A few degrees above freezing. The sun’s still shining when the snow begins to fall, small flakes sifting down through the flowering trees.
All up the hillside, the glossy leaves of mountain laurel shimmer in the sun and wind. Minute snowflakes from who knows where pelt my cheek.
In contrast to the clouds, the snowbank beside the driveway is shrunken and gray, like something left too long at the back of the fridge.
Where yesterday the hillside was mostly white, now it’s mostly brown, and the dawn chorus is twice as loud with the addition of one robin.
In the mud bowl of the old robin’s nest that the wind blew out of the cedar tree, a fresh dusting of snow. The cardinal’s monotonous chant.
Blue sky, warm sun. Through a curtain of meltwater I watch small birds fly back and forth, silhouetted against the blazing white yard.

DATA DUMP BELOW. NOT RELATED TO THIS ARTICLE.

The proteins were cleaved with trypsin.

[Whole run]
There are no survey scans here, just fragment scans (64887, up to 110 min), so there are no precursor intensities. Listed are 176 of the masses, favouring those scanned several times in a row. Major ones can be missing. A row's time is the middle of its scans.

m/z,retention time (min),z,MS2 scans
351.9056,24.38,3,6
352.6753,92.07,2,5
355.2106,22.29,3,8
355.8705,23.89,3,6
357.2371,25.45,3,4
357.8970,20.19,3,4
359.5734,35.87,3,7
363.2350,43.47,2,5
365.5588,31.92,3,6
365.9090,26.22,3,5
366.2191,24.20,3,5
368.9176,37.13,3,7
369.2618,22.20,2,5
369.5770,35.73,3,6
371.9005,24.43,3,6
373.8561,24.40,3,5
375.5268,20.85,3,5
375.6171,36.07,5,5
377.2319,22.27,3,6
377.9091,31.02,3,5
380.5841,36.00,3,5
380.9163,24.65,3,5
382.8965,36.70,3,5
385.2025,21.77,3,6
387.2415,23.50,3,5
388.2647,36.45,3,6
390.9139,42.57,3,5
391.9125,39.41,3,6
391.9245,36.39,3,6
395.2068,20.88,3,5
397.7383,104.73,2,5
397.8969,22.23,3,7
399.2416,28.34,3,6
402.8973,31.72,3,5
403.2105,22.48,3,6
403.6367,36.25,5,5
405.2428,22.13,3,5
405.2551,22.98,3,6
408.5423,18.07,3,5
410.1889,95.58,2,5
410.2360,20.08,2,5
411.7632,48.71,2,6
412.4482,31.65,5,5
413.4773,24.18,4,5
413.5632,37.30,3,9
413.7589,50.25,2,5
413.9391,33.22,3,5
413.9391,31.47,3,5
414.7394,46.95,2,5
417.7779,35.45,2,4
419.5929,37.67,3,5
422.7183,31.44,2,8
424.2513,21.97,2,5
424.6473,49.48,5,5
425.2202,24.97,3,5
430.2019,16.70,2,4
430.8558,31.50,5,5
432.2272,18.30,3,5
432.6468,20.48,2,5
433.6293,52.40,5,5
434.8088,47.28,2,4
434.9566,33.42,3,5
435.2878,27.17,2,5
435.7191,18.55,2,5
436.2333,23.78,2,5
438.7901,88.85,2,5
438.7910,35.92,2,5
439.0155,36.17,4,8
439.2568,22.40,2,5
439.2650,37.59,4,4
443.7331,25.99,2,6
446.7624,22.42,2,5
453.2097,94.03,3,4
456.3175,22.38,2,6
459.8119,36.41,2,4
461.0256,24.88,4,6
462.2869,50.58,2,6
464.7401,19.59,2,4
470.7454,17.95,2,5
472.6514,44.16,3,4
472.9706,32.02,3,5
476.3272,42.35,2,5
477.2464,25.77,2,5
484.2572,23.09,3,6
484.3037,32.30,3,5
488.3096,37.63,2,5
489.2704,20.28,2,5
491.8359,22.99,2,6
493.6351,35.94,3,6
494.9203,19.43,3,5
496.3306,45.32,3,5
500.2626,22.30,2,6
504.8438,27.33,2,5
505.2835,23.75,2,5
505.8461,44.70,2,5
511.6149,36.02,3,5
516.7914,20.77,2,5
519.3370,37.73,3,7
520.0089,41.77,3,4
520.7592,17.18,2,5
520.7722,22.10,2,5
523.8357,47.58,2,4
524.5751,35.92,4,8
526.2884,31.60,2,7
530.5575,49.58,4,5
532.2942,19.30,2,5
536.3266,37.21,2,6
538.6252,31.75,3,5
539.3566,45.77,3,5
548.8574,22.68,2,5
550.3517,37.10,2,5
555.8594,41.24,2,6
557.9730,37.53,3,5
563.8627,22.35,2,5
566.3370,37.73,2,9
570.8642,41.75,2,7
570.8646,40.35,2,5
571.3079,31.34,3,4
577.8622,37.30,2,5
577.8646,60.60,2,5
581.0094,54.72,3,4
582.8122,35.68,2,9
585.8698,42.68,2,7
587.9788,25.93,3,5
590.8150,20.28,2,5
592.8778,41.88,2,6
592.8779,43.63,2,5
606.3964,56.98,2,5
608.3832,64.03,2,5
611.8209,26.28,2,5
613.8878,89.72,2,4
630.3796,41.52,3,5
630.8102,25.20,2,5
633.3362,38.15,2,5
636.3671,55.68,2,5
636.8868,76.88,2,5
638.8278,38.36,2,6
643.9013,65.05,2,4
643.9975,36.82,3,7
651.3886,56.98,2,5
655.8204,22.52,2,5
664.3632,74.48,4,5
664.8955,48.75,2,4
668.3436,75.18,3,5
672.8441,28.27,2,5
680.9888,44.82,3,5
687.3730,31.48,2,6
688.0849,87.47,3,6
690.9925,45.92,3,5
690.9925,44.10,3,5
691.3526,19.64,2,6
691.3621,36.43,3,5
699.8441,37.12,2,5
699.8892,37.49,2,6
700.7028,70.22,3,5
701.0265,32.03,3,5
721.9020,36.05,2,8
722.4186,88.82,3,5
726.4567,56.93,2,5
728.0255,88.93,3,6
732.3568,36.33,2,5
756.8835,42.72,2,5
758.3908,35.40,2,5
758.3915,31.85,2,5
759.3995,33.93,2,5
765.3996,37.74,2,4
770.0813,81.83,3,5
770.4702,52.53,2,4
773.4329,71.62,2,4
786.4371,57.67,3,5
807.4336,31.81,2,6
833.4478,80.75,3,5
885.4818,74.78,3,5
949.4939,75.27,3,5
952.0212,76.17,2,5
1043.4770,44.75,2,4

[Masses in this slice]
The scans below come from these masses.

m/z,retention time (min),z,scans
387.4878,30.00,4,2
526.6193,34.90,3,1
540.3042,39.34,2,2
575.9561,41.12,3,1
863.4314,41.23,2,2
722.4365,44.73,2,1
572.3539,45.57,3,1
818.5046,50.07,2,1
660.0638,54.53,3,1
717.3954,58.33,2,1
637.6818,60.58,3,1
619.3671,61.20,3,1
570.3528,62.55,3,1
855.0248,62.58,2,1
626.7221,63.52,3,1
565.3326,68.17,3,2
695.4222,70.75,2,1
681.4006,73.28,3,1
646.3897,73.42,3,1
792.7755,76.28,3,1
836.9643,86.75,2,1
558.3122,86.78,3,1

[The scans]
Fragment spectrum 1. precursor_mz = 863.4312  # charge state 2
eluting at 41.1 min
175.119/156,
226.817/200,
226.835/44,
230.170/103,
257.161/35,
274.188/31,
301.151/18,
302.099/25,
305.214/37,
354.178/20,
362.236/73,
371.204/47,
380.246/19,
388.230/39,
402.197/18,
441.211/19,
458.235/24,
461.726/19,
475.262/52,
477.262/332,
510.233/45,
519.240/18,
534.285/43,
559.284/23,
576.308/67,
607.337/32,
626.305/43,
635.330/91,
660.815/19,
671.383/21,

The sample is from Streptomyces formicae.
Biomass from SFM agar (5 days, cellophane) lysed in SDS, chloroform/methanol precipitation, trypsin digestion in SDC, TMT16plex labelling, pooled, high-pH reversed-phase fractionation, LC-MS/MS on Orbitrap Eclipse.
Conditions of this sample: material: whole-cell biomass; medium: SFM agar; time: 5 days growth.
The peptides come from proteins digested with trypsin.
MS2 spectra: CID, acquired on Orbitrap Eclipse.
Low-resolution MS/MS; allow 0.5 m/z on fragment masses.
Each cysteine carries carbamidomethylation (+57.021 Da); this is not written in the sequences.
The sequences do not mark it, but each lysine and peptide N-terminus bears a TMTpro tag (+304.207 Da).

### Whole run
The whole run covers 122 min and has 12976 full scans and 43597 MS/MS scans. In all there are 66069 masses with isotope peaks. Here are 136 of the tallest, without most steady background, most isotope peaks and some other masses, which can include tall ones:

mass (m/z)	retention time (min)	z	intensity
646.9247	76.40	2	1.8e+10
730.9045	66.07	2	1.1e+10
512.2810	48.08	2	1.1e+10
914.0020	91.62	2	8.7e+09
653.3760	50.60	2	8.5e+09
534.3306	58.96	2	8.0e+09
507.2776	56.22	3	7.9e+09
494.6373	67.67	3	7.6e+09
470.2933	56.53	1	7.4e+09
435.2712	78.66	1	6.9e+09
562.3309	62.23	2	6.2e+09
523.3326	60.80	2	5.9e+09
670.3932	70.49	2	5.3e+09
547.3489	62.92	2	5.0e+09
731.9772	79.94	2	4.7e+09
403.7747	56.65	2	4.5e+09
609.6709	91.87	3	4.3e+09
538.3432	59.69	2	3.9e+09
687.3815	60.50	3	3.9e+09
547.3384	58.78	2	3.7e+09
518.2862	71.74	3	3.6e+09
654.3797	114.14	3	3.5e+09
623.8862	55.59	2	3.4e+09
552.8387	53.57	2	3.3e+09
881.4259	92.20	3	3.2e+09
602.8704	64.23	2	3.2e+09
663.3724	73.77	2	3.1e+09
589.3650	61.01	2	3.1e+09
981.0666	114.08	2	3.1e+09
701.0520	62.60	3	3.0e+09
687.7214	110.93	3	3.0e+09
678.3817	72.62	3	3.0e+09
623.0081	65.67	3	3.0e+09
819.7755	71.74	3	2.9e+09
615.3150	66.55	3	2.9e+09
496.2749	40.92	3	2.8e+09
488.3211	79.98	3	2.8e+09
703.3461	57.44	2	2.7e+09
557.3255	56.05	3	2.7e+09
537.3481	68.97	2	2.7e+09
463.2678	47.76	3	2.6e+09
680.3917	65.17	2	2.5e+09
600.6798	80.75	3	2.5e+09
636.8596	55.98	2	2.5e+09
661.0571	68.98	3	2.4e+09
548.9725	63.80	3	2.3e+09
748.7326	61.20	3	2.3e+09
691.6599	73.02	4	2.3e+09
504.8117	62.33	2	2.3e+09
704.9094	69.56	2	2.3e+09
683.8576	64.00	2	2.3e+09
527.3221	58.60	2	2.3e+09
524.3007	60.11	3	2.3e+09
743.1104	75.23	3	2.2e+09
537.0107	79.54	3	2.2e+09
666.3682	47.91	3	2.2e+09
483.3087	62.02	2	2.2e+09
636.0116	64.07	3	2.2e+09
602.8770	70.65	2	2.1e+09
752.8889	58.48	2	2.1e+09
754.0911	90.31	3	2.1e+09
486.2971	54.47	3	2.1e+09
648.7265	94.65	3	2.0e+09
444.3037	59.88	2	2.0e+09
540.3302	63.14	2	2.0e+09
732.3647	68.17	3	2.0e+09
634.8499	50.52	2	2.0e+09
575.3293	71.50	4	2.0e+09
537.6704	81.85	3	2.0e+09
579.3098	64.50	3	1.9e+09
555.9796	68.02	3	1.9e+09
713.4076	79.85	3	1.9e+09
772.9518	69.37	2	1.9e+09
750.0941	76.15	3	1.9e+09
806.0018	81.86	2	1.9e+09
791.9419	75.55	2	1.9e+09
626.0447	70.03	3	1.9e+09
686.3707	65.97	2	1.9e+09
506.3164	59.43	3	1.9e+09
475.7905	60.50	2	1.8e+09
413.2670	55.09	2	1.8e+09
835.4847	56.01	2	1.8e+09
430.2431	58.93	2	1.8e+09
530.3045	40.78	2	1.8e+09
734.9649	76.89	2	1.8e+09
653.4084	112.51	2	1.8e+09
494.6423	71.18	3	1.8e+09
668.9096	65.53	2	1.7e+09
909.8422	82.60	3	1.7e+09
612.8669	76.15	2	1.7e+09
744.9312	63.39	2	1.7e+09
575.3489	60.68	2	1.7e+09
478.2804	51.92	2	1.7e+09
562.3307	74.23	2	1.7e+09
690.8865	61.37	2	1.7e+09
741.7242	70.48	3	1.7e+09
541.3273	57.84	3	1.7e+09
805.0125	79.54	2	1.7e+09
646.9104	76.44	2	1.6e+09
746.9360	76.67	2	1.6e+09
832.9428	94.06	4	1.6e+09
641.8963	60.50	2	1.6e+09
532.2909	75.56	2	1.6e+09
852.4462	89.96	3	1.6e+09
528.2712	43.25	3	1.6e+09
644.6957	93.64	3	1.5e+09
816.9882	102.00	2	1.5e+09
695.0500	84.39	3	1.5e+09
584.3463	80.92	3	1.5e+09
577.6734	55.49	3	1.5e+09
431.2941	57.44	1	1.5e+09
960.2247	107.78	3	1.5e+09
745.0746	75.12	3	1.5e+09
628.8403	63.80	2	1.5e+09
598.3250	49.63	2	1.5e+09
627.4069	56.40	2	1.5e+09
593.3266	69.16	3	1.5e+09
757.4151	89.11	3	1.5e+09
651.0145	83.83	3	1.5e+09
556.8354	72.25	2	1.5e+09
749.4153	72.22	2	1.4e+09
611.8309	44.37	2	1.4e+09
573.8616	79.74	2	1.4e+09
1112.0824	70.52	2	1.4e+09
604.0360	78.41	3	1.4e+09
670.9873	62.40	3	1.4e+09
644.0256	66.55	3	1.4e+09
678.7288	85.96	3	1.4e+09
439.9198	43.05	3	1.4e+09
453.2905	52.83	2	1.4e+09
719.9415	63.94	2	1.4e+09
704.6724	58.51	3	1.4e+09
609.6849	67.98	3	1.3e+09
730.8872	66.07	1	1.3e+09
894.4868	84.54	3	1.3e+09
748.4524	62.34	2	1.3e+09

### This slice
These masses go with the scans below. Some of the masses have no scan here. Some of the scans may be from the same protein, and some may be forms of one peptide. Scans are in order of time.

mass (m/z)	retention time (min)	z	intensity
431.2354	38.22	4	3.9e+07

Yet again, the world is transformed by new snow clinging to every twig. The Carolina wren pokes his bill out from under the eaves to sing.
A sound I haven’t heard since last fall: a chipmunk’s territorial ticking. I see it zip across the rock-hard snow, tail pointing at 12 noon.
A new half-inch of snow; I have to brush off my chair before I sit. The sun behind snow clouds is a white blear, a bear, a blinding tooth.
In the new snow, the splayed-hand tracks of an opossum cross the porch. A brown creeper busies itself on a tree at the wood’s edge.
Where rabbits take shelter under the lilac, several limbs have been de-barked near the ground, bone-yellow against the crust of snow.
During a lull in the snow, our neighbor drives past on the tractor. A deer leaps up from a patch of laurel, runs a few steps and stops.
Windy and cold, with a new skim of snow on the ground. Song sparrow and bluebird bubble over with what sounds today like forced cheer.
A mourning dove duet, and that rising note—the first field sparrow of spring! An hour later, snow is blowing sideways.
Lichens glow green and gray on rain-darkened bark. Only a few, small patches of snow still dot the hillside, like a lingering pox.